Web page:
The Arkansas defense last season made a huge turnaround and a big part can be attributed to better tackling. Another tool that defensive coordinator Robb Smith used, along with his emphasis on tackling, was multiple pressure packages in obvious passing situations and run blitz on early downs. This led to more tackles for loss, less time in the pocket for the quarterback and putting the offense in more difficult situations.
It seemed during that stretch of games from Mississippi St. to Missouri, on every play there was a flurry of arms, chopping at the ball after another defender had the ball carrier stopped which led to turnovers. Arkansas racked up six of them against Ole Miss which led to a shutout, and started a trend that carried throughout the rest of the season. Two turnovers by the defense led to an opportunity to win in the fourth quarter at Missouri but they just were not able to make one last stop. Continuing the hot trend in the bowl game, Robb Smith's game plan forced an interception and a fumble by the struggling Texas offense.
"Last year it was step A, B, C and D, now we can talk about L, M, N, O. When this happens, this is what you should expect to see. I think our guys have worked hard at that, and we have to use that as an advantage for us next season." Defensive Coordinator Robb Smith.
Against SEC opponents Arkansas averaged 5.75 tackles for loss. Ranked 3rd in the SEC with 9 forced fumbles.
In 2014, future draft picks Trey Flowers and Darius Philon were able to put pressure on the quarterback many times just by simply beating the offensive lineman across from them on stunts and twists. Early in SEC play this was not the case, where Auburn was able to create enough time to complete passes down the field by using play action and a faster pace to keep those two off the field a few more plays. Texas A&M had success doing the same and matching up taller wide receivers on the Arkansas secondary, who were not yet comfortable in Smith's press coverages.
Here you can see Arkansas sends a blitz on a 3rd-and-5 situation. On this play, they have a trick to spy the QB by dropping the DE Flowers to take away the shallow cross, and send pressure off from the field side. The problem in doing so the corner is left without any inside help and with Coleman moving down in the box at the snap it creates a man free look.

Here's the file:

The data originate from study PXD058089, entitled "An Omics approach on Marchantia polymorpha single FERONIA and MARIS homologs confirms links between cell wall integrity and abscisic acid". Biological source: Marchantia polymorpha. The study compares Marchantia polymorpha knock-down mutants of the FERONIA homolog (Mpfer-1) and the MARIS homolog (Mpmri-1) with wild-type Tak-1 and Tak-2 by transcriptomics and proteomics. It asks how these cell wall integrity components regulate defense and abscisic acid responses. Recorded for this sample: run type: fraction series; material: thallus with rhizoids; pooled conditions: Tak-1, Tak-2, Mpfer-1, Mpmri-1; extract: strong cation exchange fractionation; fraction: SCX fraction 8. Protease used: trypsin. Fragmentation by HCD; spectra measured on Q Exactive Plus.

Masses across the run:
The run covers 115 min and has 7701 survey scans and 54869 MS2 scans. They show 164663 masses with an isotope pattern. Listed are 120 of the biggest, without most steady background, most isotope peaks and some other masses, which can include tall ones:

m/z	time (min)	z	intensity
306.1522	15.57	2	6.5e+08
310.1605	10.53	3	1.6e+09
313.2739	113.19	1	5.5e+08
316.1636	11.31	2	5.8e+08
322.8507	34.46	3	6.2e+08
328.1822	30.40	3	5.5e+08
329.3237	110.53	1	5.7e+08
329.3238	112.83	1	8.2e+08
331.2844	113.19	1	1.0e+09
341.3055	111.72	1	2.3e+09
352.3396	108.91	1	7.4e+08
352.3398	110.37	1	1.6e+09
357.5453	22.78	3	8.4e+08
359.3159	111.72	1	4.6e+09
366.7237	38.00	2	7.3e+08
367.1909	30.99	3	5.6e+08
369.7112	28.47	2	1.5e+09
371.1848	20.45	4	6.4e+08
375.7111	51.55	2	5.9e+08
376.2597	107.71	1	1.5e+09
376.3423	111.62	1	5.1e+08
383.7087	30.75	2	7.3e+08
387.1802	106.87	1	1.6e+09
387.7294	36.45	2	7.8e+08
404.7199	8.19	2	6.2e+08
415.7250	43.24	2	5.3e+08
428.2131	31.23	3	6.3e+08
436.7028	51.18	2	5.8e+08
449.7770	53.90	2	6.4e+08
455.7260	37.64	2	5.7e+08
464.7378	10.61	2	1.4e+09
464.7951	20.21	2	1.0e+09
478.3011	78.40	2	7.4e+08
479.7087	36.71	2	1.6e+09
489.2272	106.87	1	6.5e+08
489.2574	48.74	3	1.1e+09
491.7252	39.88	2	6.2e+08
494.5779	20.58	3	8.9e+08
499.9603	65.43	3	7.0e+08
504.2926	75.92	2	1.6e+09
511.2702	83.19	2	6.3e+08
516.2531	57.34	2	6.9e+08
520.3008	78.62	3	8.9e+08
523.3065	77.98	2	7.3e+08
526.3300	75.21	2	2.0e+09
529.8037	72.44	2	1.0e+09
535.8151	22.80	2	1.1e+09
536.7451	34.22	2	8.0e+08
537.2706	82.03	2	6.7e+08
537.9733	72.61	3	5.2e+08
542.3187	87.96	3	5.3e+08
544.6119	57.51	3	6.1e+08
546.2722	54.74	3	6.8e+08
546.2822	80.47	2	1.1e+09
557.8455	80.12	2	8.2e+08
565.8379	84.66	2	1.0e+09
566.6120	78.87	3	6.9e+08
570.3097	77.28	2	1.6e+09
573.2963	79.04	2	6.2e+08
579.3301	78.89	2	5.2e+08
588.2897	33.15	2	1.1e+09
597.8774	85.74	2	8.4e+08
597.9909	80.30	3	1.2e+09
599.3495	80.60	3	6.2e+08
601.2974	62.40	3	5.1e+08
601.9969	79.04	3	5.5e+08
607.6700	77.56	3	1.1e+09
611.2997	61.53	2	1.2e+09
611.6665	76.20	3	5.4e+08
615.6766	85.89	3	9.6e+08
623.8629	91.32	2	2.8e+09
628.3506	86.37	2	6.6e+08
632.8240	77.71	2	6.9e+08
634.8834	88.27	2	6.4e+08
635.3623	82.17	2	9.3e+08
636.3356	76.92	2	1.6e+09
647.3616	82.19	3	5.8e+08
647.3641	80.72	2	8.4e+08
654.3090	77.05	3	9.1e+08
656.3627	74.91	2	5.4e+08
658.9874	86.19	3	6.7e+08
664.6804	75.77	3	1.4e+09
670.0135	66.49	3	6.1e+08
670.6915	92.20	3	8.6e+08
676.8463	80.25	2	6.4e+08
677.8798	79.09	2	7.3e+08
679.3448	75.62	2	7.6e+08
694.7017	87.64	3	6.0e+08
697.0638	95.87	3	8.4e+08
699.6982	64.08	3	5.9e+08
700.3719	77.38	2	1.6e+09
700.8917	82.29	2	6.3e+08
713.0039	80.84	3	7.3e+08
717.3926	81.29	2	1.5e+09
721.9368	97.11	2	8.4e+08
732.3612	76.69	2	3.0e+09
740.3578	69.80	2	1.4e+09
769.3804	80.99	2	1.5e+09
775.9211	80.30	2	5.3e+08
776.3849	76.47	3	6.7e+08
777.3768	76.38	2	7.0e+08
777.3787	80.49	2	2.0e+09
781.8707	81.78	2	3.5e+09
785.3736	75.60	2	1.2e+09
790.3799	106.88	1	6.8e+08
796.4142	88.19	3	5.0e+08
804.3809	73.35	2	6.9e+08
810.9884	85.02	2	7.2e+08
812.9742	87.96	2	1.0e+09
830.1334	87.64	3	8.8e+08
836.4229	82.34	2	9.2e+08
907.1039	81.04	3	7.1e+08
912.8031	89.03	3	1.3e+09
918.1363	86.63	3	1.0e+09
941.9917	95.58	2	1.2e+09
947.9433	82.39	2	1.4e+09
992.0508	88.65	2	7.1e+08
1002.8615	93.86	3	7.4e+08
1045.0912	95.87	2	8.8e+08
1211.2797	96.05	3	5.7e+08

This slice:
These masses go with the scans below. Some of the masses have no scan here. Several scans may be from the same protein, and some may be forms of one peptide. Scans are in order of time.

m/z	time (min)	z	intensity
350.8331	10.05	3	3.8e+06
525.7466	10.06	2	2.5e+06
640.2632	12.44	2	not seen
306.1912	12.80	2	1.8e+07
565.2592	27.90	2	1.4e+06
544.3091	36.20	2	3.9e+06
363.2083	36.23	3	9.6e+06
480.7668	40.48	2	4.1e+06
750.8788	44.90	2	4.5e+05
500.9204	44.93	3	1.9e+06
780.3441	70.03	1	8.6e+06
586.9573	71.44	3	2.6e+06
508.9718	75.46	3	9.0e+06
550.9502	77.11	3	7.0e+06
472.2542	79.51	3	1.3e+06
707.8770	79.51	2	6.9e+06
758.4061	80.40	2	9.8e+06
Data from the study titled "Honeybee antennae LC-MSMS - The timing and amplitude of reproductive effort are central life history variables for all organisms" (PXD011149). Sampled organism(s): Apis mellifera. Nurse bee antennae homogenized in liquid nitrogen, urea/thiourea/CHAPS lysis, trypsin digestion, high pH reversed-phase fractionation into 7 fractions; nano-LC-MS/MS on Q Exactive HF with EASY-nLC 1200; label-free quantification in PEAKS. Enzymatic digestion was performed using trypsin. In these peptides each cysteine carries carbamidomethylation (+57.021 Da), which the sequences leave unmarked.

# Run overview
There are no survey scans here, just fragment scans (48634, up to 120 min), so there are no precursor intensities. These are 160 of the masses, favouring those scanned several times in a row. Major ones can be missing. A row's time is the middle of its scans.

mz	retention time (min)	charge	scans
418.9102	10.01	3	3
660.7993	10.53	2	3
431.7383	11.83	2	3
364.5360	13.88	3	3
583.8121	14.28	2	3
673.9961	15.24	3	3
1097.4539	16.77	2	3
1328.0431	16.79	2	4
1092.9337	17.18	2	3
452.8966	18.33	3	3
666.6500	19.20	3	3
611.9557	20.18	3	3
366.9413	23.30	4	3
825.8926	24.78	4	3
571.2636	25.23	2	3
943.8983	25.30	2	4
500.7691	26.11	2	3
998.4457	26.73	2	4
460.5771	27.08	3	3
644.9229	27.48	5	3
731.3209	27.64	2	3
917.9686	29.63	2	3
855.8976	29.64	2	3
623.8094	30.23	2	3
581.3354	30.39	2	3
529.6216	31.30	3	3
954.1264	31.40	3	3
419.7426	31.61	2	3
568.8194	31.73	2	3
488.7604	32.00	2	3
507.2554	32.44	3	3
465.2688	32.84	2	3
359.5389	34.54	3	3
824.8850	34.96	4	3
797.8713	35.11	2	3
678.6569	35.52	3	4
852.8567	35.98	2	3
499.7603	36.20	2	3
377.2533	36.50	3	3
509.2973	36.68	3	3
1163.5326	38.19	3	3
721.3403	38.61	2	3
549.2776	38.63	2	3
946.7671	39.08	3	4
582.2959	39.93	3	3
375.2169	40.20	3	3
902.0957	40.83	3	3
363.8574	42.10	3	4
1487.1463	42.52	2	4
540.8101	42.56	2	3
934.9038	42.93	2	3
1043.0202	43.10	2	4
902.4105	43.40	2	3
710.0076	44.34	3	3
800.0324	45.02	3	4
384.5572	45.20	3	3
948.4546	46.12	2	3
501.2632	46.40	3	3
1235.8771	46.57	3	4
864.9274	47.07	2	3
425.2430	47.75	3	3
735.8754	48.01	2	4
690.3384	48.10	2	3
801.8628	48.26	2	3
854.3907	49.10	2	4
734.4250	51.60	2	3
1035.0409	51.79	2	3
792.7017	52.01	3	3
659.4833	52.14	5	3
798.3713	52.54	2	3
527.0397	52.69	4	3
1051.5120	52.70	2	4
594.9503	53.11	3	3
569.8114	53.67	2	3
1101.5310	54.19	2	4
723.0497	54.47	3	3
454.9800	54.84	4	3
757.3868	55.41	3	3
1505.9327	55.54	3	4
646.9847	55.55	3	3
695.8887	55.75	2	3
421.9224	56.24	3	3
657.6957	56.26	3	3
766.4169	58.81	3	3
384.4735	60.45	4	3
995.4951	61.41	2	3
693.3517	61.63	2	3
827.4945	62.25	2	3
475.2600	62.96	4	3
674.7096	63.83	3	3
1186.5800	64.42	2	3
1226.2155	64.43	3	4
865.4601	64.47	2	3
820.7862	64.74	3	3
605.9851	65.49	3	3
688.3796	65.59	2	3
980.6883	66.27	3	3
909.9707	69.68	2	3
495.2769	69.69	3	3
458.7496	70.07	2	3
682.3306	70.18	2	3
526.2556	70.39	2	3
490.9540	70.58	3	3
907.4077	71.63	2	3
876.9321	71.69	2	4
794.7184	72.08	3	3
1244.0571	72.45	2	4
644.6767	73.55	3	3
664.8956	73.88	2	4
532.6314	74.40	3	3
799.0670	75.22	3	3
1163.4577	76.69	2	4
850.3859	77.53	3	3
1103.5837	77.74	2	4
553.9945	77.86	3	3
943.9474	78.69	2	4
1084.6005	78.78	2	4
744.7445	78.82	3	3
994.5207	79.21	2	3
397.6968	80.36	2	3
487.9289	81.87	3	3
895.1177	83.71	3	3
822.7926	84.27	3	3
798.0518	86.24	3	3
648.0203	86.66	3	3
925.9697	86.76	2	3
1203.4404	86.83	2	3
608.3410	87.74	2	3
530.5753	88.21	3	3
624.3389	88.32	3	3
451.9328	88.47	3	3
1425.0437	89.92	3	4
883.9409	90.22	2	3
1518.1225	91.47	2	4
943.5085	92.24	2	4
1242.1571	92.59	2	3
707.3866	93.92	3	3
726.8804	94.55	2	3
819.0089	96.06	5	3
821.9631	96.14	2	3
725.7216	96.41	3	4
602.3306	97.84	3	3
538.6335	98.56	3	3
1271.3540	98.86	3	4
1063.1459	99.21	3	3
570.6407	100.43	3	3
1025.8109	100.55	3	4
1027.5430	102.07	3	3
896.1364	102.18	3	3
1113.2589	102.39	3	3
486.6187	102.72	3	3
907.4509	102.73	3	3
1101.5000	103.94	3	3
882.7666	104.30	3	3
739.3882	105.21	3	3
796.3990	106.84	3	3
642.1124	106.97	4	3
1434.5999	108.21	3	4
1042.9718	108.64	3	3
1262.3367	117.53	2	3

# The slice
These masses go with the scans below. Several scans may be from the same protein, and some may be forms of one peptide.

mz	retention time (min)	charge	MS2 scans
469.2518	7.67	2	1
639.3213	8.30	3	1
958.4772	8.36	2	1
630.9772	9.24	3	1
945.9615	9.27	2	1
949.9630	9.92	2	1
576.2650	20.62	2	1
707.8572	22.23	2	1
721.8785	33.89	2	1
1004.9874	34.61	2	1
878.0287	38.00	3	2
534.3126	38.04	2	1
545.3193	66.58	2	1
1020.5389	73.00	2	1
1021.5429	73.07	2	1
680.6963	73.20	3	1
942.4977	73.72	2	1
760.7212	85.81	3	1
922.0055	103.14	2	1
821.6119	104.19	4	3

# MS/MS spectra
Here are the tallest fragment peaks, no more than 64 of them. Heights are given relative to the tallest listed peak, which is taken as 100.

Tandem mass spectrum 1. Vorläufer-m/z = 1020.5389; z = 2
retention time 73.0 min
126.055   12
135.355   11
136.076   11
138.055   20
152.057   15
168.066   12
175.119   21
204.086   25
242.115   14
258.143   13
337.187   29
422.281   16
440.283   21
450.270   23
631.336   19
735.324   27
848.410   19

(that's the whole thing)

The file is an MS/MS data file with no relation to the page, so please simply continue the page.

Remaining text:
In the first half, with Jeremy Johnson at QB, Auburn took advantage of this mismatch several times. Arkansas backed off the pressure as the game went on.
The Aggies looked to spread the Arkansas defense out like the first half of the Auburn game. Lining up in 4 and 5 wide sets to keep opponents in base defense is what Sumlin wants to do against everyone, but even more so last season against Arkansas. At that point in the season the pass rush could not generate much pressure and forced the inexperienced secondary into unfavorable situations. As the season progressed the play of the Arkansas secondary improved and could be left without help.
In this example A&M uses 5 wide verticals to hit the open hole between the corner and the safety who is late rotating over.
The Hog defense had a lot of success putting pressure on Blake Sims and in the running game. By this point of the season the front seven had hit their stride and were able to produce that rush mostly by themselves. Throwing the safety in run support gave opportunities for tackles for loss but also opened up a few big chunk plays.
The Tigers tried to max protect when throwing late in the game after ARK put pressure on Jennings and sacked him several times. On this play right before the end of the half LSU has an important 3rd and 7 inside the 10. They draw up a screen to the slot WR that should be a perfect play against most pressures. The offensive line can not block the pressure up the middle from Spaight which forces a quicker throw. Dean playing tight press technique takes away any thought of a quick route inside.
Then later on backed up in their own territory, Smith dials up the safety crashing down into the box on 1st down and then a field pressure blitz that destroys the LSU pass protection.
The question is whether Smith will look to create more pressure by sending 5 and 6 rushers in 2015, which is more than he did last season. His front four has more depth but I am just not convinced they will be able to get to the quarterback as often. They might not need to if the linebackers and secondary can play man in some situations and cover with less help.
As a whole, looking at the progression in game planning from week one against Auburn to the bowl game against Texas, the improvement was monumental. For instance, Coleman played a lot against Auburn but was not used much beyond then and only recorded a handful of tackles the rest of the season. It seems Smith and his coaches went in a different direction from that point onward and it will be interesting to see what tricks he has planned for this fall.
The entire staff on defense has a better understanding of what they have at every position and how they match up against a given opponent. Being able to rely on those corners and nickel defenders will be a key aspect of what we see, and it opens up all kinds of options. My feeling from watching the film is that when needed this Arkansas defense will be able to turn the pressure up to an ever higher level in 2015.